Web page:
Christensen Yachts of Vancouver, Washington, has gained a US$1m federal stimulus grant that will allow its renewable energy division to start producing wind turbine blades by the beginning of next year. Christensen’s Renewable Energy Composite Solutions LLC will be making equipment for wind turbine and hydrokinetic energy manufacturing.

“This diversification promises to bring back people we’ve laid off in the past 13 months who work in composite manufacturing,” Christensen President Joe Foggia told the Seattle Post Intelligencer. “Seventy-five percent of our yachts are built with composites so there are a lot of man-hours there.”

The grant will allow Christensen to retrofit manufacturing equipment for wind turbine blades and buoys that use wave energy to generate power.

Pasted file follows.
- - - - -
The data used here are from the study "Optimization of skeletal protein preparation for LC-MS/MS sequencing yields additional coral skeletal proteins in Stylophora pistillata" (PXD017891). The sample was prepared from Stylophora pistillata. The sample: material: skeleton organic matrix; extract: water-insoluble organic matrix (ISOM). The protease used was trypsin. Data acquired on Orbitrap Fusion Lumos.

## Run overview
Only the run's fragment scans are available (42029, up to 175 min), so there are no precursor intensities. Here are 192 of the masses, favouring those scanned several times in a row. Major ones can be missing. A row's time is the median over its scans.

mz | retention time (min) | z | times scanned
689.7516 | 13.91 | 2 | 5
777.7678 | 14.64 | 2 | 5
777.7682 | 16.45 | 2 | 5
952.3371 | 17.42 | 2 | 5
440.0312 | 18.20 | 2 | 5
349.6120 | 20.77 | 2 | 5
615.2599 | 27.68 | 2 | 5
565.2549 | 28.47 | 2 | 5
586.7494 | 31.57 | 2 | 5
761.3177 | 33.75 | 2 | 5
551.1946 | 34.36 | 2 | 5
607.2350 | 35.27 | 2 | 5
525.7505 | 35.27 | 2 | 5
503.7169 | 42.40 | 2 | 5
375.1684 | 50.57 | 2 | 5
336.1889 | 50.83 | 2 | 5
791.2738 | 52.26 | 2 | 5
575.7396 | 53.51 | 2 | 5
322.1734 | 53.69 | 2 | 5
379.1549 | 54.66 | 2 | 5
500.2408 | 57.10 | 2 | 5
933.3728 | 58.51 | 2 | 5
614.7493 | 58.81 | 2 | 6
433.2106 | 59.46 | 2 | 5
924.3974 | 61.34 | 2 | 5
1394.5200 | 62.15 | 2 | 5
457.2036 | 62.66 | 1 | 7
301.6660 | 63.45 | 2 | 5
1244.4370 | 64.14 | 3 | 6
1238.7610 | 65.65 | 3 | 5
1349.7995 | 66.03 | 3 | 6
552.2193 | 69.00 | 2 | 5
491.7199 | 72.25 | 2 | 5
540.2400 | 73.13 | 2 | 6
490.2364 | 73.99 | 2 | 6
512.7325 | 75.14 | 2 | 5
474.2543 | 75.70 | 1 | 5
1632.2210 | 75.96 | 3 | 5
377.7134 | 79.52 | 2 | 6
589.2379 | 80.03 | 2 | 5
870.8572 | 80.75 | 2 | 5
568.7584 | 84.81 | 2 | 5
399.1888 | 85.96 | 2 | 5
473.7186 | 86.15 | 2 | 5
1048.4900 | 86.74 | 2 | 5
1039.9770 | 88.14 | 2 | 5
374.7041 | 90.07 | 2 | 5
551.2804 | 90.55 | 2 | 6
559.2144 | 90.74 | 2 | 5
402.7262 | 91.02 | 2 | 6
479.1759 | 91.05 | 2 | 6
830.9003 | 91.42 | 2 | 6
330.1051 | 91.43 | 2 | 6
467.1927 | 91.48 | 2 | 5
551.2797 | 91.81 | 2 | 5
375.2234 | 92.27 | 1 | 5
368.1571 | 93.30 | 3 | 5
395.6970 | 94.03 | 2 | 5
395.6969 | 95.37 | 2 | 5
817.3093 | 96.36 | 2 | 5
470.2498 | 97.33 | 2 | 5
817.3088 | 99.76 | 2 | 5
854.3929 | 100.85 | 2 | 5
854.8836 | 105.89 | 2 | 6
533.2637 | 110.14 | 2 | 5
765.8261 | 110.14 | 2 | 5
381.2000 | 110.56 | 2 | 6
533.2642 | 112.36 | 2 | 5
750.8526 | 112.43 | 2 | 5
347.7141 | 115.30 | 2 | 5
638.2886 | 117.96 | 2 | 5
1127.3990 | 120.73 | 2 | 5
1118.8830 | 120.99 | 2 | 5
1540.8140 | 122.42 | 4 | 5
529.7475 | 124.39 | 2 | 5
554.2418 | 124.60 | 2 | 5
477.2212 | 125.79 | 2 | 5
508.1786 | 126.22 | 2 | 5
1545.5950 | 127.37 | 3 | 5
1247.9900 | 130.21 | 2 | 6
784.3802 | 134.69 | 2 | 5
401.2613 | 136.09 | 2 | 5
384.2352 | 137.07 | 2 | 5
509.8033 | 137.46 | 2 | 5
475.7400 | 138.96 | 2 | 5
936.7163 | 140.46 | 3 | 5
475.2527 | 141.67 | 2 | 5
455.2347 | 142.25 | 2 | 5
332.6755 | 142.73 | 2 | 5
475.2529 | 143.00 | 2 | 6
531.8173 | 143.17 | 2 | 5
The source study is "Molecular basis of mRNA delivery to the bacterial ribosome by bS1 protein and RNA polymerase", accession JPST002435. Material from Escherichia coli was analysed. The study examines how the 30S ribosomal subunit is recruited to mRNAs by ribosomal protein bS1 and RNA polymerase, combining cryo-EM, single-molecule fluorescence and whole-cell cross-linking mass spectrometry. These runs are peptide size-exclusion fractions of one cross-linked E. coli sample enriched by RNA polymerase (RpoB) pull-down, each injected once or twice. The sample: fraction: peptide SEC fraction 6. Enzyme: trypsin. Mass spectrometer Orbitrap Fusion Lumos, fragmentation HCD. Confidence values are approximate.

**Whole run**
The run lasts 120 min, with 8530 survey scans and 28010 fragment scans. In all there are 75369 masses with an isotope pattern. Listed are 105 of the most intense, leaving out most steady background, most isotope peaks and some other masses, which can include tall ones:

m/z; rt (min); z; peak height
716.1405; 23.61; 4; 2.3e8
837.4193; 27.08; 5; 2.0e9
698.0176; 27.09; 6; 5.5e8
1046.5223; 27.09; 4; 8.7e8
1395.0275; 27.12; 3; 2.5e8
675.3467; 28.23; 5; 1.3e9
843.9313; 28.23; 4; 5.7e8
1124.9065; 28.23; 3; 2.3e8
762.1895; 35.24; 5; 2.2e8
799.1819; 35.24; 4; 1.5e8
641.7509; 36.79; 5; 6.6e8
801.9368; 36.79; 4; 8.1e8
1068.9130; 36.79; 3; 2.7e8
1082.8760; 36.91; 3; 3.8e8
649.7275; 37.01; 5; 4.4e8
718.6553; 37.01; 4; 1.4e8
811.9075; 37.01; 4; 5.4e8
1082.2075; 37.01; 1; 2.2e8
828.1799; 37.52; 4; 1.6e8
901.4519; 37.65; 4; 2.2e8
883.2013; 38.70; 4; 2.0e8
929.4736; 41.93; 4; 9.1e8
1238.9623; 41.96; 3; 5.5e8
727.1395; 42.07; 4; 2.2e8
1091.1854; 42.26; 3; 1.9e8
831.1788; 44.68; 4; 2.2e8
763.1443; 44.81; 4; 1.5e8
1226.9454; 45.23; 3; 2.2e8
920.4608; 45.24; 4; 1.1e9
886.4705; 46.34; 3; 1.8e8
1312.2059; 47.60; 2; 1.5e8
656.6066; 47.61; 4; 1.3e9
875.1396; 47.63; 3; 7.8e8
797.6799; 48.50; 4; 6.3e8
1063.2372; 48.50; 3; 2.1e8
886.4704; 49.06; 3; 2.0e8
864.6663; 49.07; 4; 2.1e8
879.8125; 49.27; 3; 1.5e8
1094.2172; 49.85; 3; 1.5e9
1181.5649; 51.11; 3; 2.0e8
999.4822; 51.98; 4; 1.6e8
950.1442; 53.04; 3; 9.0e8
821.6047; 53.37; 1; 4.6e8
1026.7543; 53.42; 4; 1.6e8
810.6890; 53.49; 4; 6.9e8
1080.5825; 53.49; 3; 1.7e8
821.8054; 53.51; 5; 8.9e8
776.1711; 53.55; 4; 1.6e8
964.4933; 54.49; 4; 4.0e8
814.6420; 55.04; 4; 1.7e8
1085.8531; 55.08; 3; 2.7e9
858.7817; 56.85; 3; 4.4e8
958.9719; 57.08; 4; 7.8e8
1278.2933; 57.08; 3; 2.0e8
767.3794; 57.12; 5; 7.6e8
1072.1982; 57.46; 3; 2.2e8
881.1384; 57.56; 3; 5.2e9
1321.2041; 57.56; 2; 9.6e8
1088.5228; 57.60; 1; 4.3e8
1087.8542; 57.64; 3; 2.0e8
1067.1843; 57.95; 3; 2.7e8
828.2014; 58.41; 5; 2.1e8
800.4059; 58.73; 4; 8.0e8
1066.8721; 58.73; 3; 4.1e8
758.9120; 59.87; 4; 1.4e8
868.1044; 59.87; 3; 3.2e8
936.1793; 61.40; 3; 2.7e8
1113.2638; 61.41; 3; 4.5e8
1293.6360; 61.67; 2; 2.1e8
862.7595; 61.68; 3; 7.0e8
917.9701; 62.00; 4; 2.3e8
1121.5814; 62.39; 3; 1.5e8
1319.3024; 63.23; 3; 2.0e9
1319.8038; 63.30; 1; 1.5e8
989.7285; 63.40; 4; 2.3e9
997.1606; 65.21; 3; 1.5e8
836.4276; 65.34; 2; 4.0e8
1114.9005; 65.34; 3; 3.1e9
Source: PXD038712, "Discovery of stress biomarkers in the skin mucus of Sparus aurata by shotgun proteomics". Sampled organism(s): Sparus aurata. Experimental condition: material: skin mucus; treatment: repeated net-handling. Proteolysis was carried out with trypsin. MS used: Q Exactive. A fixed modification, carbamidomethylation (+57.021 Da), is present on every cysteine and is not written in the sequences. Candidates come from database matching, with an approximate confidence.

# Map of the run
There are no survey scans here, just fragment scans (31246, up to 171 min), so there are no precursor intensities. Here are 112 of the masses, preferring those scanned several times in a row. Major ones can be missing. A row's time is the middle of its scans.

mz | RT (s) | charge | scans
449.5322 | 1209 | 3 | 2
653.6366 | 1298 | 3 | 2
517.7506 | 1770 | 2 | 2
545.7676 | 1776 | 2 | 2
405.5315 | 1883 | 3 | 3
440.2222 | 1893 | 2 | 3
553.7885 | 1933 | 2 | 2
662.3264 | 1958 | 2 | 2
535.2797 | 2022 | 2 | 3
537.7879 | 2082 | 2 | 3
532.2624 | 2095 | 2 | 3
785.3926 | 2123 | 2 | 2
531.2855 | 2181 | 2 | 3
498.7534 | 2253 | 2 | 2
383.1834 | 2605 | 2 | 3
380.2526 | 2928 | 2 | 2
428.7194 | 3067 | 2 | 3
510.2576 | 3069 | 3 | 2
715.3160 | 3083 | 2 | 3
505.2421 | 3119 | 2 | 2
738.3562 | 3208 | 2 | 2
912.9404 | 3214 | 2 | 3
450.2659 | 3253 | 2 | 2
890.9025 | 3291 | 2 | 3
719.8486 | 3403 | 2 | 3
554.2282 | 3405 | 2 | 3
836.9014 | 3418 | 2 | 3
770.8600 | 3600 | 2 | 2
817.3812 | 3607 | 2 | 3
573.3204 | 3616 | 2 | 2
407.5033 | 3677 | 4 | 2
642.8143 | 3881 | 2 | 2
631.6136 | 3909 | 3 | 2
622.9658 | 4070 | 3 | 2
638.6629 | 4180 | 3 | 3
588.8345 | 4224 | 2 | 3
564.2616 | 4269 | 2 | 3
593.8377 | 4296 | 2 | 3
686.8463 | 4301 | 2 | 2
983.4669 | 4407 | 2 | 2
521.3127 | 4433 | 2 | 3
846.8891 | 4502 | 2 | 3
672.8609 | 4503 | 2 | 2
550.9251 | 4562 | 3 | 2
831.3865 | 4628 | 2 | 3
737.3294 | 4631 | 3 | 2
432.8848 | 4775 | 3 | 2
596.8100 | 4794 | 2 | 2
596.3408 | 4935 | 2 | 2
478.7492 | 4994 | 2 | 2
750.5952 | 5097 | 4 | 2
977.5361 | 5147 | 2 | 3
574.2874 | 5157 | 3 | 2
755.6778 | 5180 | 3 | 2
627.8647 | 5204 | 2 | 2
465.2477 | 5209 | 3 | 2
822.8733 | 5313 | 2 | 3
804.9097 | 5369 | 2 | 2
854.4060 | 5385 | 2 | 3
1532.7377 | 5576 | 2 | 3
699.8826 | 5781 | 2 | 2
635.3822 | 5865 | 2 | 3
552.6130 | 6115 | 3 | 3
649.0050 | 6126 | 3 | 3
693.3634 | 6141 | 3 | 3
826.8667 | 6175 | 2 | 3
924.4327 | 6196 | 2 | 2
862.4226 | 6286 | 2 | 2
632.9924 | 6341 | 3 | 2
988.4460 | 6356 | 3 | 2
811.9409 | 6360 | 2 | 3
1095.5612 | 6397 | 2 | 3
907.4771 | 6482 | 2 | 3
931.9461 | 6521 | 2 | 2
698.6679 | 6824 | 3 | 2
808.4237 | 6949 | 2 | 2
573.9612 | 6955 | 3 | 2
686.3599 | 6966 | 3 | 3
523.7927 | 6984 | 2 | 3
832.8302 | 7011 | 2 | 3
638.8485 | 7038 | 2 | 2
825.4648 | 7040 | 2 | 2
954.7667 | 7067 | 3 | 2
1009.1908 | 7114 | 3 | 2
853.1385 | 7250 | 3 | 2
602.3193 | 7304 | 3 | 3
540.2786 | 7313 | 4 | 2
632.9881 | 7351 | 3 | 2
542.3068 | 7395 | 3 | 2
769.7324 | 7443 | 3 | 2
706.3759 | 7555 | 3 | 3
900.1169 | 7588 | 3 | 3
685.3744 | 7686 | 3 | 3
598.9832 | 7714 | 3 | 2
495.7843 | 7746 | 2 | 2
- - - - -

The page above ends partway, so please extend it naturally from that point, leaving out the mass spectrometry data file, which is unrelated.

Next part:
The company’s engineers are working with Oregon State University’s tsunami center and SAIC, an international engineering and technology company, to develop the wave technology.

Scott Lindsay, a federal lobbyist, said the ocean renewable energy is the first marine-related manufacturing project in the Northwest USA. “The grant helps justify RECS moving forward, and helps them to bring in new clients and diversify the business,” he told the paper. “The good thing about the Vancouver location is that it’s at the epicenter of renewable ocean technology in the Northwest, with Washington focused on tidal resources and Oregon on wave resources.”

Foggia said that it would allow the company to recall as many as 200 workers. Christensen has laid off 300 members of its 500-member work force in the past 13 months as the international yacht market has dwindled. “Now we can bring some people back and get into production by the end of the year,” Foggia said.